And that is true with reference to subsection (6), particulars regarding bonus and profit-sharing arrangements. It is also true in regard to subsection (7), particulars regarding management and service contracts; also as to subsection (8), particulars regarding material contracts not made in the ordinary course of business, and material patents; and also as to subsection (10), balance sheets; and also as to subsection (11), profit and loss statements for preceding years certified by independent public accountants. I could give you specific reference to the rules of the Interstate Commerce Commission along this line, but I do not want to burden the record unnecessarily. I am perfectly willing to have my statement checked on that, however.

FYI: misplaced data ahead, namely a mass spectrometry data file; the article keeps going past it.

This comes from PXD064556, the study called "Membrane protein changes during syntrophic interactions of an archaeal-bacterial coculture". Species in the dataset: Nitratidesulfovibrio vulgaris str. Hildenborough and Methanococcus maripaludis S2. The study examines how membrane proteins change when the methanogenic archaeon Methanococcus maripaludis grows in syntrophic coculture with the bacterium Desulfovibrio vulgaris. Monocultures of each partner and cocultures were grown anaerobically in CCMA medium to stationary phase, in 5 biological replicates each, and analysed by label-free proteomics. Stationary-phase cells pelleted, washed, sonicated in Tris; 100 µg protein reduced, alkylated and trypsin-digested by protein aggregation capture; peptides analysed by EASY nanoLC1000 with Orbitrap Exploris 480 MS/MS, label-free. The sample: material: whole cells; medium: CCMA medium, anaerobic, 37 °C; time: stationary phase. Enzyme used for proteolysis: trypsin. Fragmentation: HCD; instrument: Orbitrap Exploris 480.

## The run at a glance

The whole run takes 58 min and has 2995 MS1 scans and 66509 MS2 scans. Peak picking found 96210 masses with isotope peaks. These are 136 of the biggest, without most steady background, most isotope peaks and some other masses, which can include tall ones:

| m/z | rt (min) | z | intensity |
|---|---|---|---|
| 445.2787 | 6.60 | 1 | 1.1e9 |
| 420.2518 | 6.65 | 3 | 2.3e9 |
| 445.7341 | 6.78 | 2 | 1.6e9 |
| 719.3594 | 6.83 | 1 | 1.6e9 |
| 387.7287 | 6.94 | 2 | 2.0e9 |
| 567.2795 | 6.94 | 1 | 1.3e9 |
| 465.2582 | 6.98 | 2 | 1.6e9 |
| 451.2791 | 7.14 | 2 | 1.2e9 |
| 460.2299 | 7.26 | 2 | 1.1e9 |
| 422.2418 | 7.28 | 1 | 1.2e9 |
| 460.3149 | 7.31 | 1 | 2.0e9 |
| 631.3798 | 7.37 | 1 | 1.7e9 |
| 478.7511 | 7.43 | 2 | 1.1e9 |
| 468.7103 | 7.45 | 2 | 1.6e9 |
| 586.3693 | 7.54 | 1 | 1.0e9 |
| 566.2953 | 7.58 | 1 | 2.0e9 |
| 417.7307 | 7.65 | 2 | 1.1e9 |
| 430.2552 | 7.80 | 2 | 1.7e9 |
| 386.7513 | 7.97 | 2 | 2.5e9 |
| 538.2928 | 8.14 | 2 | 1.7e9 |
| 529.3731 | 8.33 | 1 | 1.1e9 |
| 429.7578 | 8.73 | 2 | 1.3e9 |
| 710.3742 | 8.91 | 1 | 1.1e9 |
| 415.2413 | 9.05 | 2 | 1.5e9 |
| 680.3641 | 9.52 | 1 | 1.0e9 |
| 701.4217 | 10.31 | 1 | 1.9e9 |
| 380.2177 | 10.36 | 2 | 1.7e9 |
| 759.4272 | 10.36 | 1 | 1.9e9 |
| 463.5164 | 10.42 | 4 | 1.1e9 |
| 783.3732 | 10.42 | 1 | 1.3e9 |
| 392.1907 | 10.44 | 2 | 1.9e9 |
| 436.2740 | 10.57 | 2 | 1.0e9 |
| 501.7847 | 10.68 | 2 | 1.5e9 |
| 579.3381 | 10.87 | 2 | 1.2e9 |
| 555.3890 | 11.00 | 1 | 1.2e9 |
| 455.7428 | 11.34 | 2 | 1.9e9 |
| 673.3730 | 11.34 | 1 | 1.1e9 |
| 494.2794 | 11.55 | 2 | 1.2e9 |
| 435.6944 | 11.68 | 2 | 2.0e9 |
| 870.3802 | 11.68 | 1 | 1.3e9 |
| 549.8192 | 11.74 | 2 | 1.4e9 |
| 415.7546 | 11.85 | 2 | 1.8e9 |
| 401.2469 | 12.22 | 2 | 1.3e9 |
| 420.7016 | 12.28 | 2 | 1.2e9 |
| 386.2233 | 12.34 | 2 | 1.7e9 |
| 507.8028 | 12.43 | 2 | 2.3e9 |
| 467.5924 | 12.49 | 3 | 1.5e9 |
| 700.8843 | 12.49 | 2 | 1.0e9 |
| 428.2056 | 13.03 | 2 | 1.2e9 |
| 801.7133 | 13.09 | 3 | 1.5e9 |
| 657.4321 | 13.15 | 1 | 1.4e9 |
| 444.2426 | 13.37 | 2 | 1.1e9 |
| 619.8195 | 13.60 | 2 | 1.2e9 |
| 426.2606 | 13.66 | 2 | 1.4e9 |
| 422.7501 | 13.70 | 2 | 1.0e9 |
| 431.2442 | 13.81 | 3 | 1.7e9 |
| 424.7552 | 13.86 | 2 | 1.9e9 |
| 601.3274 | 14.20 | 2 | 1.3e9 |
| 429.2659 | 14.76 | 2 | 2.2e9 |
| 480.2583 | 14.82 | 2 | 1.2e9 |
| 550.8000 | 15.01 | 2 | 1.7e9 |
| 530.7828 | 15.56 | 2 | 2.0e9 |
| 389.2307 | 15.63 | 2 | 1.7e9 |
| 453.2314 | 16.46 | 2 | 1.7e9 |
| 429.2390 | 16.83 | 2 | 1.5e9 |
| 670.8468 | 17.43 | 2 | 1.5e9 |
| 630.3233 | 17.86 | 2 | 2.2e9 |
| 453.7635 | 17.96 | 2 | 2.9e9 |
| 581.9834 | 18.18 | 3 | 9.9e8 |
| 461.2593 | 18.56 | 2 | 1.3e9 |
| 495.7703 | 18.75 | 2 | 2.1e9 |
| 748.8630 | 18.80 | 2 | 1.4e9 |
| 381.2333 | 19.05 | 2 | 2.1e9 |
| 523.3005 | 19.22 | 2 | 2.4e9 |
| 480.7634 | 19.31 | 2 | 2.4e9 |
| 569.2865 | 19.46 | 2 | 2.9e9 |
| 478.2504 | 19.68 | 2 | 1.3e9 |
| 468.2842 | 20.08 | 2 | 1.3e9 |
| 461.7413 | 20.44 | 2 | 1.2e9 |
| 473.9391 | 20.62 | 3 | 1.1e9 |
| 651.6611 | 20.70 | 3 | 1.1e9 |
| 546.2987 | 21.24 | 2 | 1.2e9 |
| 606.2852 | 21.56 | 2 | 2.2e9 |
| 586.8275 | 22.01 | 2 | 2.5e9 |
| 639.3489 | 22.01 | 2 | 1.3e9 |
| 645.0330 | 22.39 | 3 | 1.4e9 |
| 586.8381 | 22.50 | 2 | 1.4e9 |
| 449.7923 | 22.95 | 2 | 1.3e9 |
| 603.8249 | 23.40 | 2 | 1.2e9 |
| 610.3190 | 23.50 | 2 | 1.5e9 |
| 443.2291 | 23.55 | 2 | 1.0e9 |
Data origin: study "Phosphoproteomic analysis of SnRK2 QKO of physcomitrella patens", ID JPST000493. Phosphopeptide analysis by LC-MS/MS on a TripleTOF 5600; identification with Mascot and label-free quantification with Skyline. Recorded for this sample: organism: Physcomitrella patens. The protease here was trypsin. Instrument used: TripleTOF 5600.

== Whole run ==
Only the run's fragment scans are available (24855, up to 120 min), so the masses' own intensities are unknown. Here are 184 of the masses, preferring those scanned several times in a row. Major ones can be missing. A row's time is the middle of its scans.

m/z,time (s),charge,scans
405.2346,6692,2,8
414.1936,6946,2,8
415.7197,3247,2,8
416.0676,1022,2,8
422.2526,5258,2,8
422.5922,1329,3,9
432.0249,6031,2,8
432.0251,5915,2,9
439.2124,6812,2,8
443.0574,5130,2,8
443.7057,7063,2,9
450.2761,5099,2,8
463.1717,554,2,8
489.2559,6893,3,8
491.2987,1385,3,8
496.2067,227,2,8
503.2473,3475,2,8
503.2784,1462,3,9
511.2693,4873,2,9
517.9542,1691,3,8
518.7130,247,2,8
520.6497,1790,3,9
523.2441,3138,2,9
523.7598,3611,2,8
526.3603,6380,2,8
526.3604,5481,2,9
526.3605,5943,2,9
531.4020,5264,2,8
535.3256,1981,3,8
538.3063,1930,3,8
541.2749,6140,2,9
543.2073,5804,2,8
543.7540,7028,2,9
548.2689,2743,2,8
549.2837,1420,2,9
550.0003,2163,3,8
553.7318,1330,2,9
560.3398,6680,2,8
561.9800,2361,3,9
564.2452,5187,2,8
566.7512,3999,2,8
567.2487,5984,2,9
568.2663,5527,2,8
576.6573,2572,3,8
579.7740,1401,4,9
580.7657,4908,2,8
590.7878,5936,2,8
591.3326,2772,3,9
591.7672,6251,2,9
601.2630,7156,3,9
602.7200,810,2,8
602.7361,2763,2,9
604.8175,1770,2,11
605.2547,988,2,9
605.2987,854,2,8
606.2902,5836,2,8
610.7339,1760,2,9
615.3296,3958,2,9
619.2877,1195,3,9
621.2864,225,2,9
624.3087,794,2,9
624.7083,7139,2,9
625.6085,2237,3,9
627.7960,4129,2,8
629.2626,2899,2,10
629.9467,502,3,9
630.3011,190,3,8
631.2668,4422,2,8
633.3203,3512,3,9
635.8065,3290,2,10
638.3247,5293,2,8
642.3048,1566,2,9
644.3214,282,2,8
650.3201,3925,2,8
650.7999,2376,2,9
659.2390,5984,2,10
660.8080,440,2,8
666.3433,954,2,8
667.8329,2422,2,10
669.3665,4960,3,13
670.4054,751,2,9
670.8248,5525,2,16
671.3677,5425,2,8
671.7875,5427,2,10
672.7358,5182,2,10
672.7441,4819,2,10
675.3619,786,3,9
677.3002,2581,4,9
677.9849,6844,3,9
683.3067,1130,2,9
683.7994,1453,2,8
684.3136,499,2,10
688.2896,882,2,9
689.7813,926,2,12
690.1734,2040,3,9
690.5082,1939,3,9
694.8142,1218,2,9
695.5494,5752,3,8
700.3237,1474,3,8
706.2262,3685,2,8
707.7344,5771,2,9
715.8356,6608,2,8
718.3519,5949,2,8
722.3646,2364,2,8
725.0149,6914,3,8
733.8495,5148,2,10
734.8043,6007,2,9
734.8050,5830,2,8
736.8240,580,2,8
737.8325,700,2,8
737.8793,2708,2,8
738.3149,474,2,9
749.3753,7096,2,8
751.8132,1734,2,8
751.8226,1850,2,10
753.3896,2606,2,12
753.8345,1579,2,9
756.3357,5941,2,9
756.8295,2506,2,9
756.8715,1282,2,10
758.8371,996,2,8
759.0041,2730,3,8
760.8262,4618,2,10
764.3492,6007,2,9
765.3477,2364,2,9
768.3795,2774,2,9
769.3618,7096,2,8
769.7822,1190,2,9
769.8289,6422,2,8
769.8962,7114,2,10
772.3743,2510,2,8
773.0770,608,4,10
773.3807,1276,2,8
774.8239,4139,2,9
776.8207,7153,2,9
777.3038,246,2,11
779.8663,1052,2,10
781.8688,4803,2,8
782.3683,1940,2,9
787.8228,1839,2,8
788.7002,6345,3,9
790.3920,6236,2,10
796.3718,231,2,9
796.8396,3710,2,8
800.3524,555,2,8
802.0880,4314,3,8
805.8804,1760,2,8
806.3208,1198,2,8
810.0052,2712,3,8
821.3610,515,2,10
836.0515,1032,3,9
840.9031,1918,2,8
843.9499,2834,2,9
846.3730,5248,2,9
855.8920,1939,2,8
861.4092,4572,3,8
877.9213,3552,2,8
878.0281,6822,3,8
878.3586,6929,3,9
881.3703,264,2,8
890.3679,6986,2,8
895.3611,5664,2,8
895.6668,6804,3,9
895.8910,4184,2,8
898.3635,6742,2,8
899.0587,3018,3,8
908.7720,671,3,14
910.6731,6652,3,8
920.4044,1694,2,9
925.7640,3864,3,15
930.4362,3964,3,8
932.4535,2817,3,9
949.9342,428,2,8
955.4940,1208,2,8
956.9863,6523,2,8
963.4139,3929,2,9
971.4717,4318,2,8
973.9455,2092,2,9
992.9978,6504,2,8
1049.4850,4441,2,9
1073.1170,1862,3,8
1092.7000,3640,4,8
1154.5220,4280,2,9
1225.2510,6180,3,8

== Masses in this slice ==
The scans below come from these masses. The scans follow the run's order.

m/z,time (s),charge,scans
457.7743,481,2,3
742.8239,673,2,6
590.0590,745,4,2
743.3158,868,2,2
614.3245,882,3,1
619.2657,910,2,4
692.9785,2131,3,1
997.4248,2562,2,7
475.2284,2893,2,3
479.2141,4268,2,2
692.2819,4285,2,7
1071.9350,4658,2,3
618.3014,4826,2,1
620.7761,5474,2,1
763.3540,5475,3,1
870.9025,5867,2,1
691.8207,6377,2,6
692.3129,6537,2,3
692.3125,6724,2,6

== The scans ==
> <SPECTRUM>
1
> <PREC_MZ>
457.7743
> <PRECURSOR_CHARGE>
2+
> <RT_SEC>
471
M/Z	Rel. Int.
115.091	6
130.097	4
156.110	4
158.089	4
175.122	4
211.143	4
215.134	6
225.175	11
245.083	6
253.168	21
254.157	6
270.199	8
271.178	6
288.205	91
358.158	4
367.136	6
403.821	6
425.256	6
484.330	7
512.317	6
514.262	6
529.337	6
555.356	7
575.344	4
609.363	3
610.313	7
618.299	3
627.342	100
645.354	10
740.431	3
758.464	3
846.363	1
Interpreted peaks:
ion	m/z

Now, as to subsection (8), particulars of options in respect of securities existing or to be created, I do not think that information is with the Interstate Commerce Commission, but I doubt if it is very important in connection with the marketing of railroad securities, although you gentlemen are better judges of that than I am.

Mr. PECORA. Such information could be given in regard to options. I take it.

Mr. FLETCHER. I presume so, Mr. Pecora.

Mr. PECORA. That would not impose any particular burden or expense on the carriers, would it?